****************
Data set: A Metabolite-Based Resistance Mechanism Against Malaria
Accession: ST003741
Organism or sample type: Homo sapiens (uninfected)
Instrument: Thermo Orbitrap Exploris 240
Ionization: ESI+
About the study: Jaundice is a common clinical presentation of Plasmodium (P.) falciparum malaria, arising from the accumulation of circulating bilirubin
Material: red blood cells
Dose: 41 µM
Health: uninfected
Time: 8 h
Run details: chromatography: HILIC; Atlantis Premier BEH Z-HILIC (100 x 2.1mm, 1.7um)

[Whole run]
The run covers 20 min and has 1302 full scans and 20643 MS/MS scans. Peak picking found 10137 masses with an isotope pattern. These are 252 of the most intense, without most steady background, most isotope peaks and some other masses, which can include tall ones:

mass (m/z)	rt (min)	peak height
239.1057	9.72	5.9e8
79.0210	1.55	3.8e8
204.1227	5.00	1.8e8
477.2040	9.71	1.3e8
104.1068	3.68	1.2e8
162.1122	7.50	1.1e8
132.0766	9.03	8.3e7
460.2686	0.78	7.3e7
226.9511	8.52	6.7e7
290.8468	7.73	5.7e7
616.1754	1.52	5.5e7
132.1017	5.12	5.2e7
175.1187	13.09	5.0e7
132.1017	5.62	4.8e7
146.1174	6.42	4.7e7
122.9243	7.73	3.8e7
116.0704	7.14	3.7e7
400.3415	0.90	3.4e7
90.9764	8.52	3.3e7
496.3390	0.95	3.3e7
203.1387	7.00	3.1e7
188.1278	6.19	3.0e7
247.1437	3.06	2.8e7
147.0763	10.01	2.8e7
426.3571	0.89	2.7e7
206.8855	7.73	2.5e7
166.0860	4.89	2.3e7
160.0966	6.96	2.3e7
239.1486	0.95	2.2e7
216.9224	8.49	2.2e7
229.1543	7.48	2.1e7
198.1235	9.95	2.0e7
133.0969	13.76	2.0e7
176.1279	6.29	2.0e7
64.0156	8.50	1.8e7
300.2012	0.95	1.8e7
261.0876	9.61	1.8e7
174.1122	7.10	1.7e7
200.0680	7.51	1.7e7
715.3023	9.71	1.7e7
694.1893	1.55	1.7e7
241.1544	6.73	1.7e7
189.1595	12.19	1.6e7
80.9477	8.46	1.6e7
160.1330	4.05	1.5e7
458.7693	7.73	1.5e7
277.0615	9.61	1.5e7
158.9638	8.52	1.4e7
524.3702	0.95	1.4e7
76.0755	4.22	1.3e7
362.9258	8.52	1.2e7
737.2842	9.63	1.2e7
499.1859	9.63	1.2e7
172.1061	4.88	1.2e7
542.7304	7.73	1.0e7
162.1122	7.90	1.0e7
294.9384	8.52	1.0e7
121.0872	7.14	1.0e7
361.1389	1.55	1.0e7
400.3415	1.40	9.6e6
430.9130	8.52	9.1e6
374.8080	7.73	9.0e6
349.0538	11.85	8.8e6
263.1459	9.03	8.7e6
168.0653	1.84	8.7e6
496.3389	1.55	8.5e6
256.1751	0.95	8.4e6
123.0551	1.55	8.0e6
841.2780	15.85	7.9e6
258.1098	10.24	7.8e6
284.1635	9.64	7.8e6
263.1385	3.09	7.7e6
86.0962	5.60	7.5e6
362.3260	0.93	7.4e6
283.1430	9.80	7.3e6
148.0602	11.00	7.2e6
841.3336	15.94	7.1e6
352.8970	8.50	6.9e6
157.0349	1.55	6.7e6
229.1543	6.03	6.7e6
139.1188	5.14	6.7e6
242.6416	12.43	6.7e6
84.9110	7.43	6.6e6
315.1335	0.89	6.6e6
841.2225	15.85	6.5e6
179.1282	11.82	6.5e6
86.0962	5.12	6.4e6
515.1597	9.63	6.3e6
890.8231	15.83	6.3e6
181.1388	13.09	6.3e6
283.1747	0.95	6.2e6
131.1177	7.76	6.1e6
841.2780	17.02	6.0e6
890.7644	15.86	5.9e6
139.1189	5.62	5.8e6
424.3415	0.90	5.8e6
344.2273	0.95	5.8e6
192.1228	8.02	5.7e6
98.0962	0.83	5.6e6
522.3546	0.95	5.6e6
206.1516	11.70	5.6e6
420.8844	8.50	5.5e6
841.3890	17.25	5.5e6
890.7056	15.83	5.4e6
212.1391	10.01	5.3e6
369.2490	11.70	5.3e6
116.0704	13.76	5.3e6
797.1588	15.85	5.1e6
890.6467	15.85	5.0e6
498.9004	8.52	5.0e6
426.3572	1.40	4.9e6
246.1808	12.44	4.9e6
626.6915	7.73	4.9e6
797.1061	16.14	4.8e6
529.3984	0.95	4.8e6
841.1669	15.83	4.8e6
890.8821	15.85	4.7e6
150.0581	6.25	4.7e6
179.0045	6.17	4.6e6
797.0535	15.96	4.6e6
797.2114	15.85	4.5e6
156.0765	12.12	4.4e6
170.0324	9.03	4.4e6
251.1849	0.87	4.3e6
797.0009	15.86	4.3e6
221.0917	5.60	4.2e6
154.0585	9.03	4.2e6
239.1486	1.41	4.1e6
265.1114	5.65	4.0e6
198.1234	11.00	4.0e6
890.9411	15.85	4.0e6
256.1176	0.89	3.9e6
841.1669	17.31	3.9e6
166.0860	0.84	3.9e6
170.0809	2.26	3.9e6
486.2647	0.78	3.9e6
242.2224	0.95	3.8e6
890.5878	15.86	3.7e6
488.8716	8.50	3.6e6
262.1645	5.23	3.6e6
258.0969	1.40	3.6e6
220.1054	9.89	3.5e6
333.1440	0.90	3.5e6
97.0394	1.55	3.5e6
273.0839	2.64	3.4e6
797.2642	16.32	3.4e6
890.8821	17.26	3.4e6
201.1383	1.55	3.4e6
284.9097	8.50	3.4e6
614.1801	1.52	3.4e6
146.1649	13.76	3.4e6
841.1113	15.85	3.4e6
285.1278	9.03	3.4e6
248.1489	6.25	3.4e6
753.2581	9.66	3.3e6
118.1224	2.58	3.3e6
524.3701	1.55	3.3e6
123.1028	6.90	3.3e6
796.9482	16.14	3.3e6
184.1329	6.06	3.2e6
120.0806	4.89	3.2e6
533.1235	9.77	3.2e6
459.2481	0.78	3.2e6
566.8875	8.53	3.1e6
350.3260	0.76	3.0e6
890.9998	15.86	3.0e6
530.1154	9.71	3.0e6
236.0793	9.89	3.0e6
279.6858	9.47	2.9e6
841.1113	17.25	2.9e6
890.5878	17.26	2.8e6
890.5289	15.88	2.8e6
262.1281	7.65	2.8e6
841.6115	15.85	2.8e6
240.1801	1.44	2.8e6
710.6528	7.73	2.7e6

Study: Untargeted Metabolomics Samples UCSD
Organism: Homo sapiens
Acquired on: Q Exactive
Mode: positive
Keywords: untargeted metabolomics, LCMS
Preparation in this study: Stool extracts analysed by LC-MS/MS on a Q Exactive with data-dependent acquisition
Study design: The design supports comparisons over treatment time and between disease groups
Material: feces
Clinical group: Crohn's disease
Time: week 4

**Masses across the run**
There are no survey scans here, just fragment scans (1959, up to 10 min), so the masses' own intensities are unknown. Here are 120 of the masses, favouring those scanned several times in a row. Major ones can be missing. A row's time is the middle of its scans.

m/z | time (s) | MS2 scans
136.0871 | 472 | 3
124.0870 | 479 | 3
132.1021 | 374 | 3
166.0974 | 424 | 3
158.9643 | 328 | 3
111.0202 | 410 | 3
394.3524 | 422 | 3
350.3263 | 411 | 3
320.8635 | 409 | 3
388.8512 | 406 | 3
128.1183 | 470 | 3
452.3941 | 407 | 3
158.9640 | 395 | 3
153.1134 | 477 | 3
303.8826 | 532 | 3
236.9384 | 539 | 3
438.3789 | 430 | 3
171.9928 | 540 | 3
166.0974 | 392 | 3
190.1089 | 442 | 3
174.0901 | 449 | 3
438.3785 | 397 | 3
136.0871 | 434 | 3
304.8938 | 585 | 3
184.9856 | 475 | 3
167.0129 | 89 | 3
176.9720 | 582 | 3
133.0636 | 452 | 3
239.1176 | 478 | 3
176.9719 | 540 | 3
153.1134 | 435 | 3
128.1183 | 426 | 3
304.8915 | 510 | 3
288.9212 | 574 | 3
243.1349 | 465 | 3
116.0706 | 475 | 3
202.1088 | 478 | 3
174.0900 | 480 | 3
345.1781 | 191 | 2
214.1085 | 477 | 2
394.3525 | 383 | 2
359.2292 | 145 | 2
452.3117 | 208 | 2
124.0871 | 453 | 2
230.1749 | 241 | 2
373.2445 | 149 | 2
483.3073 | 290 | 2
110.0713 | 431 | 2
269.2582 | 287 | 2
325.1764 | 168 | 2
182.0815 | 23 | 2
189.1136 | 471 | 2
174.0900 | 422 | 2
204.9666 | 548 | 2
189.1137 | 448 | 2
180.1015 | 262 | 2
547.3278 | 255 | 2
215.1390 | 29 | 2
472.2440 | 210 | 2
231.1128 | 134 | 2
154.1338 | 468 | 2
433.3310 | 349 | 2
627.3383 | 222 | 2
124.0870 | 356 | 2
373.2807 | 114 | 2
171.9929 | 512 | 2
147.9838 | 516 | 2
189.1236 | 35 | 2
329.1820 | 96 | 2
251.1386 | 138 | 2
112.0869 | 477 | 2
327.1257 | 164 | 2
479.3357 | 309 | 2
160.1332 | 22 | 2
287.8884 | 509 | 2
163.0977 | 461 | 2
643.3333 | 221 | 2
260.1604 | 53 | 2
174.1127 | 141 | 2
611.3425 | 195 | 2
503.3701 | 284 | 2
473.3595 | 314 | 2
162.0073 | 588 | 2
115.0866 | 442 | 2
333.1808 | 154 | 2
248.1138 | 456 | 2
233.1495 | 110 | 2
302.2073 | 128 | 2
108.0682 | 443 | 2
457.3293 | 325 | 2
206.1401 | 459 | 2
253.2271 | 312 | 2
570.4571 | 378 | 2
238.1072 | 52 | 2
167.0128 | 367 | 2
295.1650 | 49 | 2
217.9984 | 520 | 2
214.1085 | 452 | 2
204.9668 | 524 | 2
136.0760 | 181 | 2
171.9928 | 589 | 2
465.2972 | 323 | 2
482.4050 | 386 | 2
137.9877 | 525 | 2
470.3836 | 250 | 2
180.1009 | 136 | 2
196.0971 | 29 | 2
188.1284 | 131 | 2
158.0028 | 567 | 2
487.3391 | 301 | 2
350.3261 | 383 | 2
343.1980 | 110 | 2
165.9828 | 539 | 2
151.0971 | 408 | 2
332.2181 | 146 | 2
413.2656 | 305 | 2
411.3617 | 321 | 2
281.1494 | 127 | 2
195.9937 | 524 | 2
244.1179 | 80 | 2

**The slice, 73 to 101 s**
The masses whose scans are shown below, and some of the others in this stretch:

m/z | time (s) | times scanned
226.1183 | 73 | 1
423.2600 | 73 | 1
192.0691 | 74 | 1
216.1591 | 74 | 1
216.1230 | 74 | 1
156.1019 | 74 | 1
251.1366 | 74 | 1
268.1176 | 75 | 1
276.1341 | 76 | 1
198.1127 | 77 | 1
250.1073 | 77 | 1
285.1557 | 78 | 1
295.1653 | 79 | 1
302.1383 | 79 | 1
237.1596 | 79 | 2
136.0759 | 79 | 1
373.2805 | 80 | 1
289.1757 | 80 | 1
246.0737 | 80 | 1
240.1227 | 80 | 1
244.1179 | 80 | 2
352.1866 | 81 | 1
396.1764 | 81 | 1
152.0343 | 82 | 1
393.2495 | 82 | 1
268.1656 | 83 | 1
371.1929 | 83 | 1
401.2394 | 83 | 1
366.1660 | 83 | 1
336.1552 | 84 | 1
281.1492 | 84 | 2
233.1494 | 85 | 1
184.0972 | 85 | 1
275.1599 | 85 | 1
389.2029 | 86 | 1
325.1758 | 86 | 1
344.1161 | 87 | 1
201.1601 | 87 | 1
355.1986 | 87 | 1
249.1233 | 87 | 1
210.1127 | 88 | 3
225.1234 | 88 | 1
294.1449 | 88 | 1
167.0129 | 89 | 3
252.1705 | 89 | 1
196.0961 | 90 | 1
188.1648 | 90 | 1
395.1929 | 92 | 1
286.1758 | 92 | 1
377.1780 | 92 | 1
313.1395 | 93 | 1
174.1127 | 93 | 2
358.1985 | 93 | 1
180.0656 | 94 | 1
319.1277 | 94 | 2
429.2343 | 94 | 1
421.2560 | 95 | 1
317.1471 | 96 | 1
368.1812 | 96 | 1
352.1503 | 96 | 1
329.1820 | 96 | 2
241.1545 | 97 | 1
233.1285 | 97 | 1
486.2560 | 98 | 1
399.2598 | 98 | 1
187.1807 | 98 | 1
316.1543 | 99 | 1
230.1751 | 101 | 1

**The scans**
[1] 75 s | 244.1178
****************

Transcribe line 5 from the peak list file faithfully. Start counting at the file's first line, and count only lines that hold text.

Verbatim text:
Ionization: ESI+